Saturday, May 05, 2012
BOND-A-THON: You Only Live Twice
The first four films collectively established most of the tropes: the girls, guns, gadgets and globetrotting; the pre-credits sequences; the big ballad theme songs; and the evil genius villains in their fabulously appointed lairs. ‘You Only Live Twice’ slotted in place one more Bond benchmark. While ‘Dr No’, ‘From Russia with Love’, ‘Goldfinger’ and ‘Thunderball’ are reasonably faithful adaptations of Fleming’s novels, the narrative of ‘You Only Live Twice’ deviates wildly from its source material. The franchise would only make one return to novel-based veracity with ‘On Her Majesty’s Secret Service’, after which things moved further and further away from the world of Fleming’s books until, for the most part, only the titles remained … and when the titles of the novels were exhausted, the short story collections were raided, and finally, for the first of the Brosnan Bonds, they resorted to using the name of Ian Fleming’s house in Jamaica.
In the chronology of the novels, ‘You Only Live Twice’ follows ‘On Her Majesty’s Secret Service’ and (SPOILER ALERT) opens with Bond still struggling to cope nine months after his wife Tracy’s death at the hands of a vengeful Blofeld (SPOILERS END). He’s messed up his last two missions, he’s becoming increasingly disenfranchised from his professional life, and M is at his wits’ end. M sends Bond on a seemingly impossible mission to Japan to wrest what amounts to state secrets from the head of the Japanese secret service, ‘Tiger’ Tanaka. Tanaka, incensed at the presence on Japanese soil of an eccentric foreigner (dude turns out to be Blofeld) who has installed himself in an ancient castle surrounded by a garden of death (but unable to do anything through legitimate channels), offers Bond the information he requires in return for an act of assassination. Here, essentially, we have Bond as a broken man; Bond – more than in any of the other novels – as a state-sanctioned hitman. ‘You Only Live Twice’ arguably represents the most interesting thing Fleming did with his creation, even if long passages of the novel amount to little more than Fleming ranting about the Japanese being a cruel and uncivilized race. (Racism in an Ian Fleming novel?!? Say it ain’t so!)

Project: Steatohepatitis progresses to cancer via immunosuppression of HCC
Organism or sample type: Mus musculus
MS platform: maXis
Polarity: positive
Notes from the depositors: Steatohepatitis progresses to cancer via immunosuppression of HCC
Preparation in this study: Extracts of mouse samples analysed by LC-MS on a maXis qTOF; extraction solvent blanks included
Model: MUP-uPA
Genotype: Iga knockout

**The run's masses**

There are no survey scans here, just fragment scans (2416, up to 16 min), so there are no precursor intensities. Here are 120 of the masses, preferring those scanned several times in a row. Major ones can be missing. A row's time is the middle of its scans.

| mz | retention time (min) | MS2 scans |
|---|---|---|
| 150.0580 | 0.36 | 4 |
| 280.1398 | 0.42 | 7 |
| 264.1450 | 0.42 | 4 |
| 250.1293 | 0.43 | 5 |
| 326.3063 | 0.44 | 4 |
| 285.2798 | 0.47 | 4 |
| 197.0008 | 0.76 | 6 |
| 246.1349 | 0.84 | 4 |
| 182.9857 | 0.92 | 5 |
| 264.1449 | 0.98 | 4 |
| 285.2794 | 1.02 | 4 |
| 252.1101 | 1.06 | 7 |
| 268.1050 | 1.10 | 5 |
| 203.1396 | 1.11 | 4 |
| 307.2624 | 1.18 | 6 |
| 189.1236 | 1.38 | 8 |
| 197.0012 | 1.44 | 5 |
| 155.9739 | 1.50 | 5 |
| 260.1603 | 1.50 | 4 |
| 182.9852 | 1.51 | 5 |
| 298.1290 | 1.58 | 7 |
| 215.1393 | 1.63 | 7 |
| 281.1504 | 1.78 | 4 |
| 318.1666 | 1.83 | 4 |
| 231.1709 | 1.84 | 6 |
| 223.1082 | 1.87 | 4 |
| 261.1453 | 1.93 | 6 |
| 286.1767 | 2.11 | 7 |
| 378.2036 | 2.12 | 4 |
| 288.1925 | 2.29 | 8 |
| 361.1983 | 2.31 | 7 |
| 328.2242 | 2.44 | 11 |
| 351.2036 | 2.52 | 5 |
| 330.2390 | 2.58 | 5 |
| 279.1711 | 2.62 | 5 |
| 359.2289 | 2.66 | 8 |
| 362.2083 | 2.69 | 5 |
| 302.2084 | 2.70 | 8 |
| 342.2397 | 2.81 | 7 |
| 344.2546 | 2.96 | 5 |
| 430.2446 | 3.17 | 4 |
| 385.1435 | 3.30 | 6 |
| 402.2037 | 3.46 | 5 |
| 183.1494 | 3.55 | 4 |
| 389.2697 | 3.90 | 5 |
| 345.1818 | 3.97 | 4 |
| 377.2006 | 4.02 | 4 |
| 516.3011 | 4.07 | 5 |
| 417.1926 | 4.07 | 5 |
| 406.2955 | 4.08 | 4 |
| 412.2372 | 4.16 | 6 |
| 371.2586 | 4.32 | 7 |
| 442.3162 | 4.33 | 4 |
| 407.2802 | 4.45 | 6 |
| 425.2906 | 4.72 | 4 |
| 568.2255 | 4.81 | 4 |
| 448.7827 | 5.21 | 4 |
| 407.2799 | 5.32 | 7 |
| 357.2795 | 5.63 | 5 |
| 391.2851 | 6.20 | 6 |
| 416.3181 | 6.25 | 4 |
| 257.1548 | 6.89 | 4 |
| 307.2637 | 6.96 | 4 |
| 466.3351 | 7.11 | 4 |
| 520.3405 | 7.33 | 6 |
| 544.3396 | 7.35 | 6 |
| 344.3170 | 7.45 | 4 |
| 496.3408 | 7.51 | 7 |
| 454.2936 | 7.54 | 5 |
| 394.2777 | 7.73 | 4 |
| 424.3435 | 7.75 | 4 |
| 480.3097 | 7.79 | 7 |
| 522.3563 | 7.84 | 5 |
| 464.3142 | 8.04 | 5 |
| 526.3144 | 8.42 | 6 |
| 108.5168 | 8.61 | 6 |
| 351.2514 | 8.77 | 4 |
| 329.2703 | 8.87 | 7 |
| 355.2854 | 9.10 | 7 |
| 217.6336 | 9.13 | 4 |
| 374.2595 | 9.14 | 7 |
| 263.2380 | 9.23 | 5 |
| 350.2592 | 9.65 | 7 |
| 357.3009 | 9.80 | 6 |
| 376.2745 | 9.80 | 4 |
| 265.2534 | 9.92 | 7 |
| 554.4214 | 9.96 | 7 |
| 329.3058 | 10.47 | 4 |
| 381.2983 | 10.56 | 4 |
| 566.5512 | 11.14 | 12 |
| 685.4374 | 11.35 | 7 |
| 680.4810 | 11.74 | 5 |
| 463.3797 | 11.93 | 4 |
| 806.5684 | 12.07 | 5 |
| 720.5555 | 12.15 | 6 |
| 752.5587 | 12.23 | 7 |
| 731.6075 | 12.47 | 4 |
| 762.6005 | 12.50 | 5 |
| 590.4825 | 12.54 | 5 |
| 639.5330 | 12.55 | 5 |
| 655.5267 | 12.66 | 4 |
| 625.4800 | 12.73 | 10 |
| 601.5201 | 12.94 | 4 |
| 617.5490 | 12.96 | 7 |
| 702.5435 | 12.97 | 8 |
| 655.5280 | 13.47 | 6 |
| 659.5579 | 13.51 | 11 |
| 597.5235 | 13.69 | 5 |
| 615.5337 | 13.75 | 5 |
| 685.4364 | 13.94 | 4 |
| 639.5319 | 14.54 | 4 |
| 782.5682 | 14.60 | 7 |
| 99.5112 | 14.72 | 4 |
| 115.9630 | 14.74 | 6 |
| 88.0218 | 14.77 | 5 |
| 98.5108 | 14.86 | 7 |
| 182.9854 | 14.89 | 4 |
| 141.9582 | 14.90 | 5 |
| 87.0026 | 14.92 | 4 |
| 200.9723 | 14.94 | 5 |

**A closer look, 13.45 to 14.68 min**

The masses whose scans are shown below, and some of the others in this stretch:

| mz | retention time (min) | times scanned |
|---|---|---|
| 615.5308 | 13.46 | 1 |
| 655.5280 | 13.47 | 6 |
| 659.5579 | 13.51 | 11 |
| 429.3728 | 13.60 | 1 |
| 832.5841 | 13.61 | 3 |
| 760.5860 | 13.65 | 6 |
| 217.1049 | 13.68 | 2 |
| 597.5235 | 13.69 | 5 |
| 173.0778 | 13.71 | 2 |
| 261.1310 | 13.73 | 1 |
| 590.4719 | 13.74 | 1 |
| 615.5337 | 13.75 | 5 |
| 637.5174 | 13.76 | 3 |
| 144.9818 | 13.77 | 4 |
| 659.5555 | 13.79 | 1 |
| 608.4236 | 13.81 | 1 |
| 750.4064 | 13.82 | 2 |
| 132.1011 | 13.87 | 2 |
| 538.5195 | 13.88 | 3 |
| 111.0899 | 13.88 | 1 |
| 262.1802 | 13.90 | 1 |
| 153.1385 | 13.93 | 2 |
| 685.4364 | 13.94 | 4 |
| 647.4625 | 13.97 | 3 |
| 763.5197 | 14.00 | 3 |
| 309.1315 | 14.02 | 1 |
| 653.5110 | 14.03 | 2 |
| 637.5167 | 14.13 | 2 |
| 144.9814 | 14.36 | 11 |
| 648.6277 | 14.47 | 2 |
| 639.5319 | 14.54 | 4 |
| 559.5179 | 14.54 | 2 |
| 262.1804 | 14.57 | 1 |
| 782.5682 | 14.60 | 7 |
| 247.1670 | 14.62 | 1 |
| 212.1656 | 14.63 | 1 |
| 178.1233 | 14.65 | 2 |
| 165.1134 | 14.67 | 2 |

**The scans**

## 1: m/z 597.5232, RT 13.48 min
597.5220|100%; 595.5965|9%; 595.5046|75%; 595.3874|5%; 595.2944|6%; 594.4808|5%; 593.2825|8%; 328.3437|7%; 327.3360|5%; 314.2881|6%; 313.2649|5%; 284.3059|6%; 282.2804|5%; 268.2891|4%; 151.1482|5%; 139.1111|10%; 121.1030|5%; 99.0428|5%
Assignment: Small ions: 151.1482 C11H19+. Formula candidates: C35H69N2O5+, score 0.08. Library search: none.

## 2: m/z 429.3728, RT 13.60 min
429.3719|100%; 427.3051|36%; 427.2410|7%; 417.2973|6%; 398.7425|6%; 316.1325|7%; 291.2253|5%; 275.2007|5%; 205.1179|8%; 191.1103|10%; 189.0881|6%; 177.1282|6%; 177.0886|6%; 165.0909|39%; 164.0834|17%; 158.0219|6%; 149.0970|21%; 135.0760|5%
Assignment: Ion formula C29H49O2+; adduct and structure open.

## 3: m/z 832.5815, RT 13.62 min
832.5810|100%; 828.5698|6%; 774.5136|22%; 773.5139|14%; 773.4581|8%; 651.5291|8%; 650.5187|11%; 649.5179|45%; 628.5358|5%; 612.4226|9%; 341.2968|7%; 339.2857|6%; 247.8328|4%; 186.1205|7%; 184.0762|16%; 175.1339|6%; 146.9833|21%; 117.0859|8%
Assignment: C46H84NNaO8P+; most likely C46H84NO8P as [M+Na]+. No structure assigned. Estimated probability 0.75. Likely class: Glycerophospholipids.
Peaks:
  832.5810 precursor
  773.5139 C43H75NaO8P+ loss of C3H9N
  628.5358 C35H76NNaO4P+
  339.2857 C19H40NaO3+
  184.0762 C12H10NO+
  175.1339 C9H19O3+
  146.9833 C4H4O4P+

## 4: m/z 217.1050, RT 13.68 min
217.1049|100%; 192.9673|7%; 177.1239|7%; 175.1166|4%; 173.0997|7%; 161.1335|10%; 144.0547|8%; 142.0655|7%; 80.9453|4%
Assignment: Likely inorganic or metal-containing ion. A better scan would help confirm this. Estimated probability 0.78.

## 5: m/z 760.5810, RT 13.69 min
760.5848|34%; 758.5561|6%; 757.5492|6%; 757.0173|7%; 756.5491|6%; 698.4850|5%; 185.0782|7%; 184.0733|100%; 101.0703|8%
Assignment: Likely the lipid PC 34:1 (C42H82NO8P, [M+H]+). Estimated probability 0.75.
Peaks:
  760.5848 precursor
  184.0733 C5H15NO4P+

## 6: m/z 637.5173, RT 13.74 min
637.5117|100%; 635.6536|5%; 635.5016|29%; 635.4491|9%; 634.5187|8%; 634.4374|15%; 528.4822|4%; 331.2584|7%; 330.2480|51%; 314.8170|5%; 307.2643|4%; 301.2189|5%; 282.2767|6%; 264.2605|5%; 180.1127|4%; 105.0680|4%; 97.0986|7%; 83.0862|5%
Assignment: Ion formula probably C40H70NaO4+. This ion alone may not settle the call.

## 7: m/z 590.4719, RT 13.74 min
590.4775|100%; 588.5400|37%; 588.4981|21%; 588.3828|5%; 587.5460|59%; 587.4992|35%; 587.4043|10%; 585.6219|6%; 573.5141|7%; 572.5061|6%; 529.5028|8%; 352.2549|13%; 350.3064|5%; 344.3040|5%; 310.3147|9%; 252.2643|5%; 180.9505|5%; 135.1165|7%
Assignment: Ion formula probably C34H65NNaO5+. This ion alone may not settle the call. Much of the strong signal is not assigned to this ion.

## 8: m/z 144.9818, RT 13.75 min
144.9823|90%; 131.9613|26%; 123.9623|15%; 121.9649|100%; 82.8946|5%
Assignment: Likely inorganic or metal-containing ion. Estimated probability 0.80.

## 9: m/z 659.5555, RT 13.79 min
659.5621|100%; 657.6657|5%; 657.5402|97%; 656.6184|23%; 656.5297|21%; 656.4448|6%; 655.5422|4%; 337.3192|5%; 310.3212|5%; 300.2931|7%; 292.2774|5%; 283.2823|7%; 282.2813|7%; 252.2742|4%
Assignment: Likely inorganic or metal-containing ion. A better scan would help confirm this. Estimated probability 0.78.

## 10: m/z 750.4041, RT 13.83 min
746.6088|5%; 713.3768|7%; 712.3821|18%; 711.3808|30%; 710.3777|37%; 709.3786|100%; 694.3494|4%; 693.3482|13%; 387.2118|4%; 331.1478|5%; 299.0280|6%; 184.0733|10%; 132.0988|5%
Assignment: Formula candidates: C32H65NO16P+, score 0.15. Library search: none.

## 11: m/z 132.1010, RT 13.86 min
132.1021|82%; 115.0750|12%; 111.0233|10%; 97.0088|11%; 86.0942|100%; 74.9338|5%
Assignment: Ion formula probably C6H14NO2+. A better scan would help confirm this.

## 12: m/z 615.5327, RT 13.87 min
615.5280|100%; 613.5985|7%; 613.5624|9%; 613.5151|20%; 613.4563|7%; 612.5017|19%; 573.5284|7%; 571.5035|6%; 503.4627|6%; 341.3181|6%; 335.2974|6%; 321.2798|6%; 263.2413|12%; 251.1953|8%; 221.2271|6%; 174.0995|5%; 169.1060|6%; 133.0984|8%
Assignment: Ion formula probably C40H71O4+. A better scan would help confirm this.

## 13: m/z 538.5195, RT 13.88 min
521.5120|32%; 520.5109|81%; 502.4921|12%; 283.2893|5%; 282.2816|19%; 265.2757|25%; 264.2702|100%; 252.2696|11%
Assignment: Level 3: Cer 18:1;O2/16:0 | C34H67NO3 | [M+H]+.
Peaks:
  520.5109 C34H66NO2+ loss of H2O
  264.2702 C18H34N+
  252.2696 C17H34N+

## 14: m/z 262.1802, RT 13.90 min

In the film, the setting is Japan, ‘Tiger’ Tanaka features (albeit in a more collaborative role) and Blofeld is the villain. A sequence where Bond (Sean Connery) disguises himself as a native and joins a community of Ama divers in order to get close to the villain’s base is replicated, and a scattering of references or fragments of dialogue similarly recall the source material. But vast sections of the storyline – including a dockyard fight, a hair’s-breadth escape from a plummeting light aircraft, a helicopter battle, and a bunch of ninjas aiding Bond in his assault on a rocket base hidden in a dormant volcano – belong entirely to the imagination of Roald Dahl. Yes, that Roald Dahl. ‘You Only Live Twice’ was scripted by the guy who wrote ‘Charlie and the Chocolate Factory’ and ‘The Fantastic Mr Fox’. (Although, to be fair, anyone familiar with his barbed stories for adults – particularly in the slim but razor-sharp collection ‘Switch Bitch’ – will easily recognise Dahl’s wilful perversity.)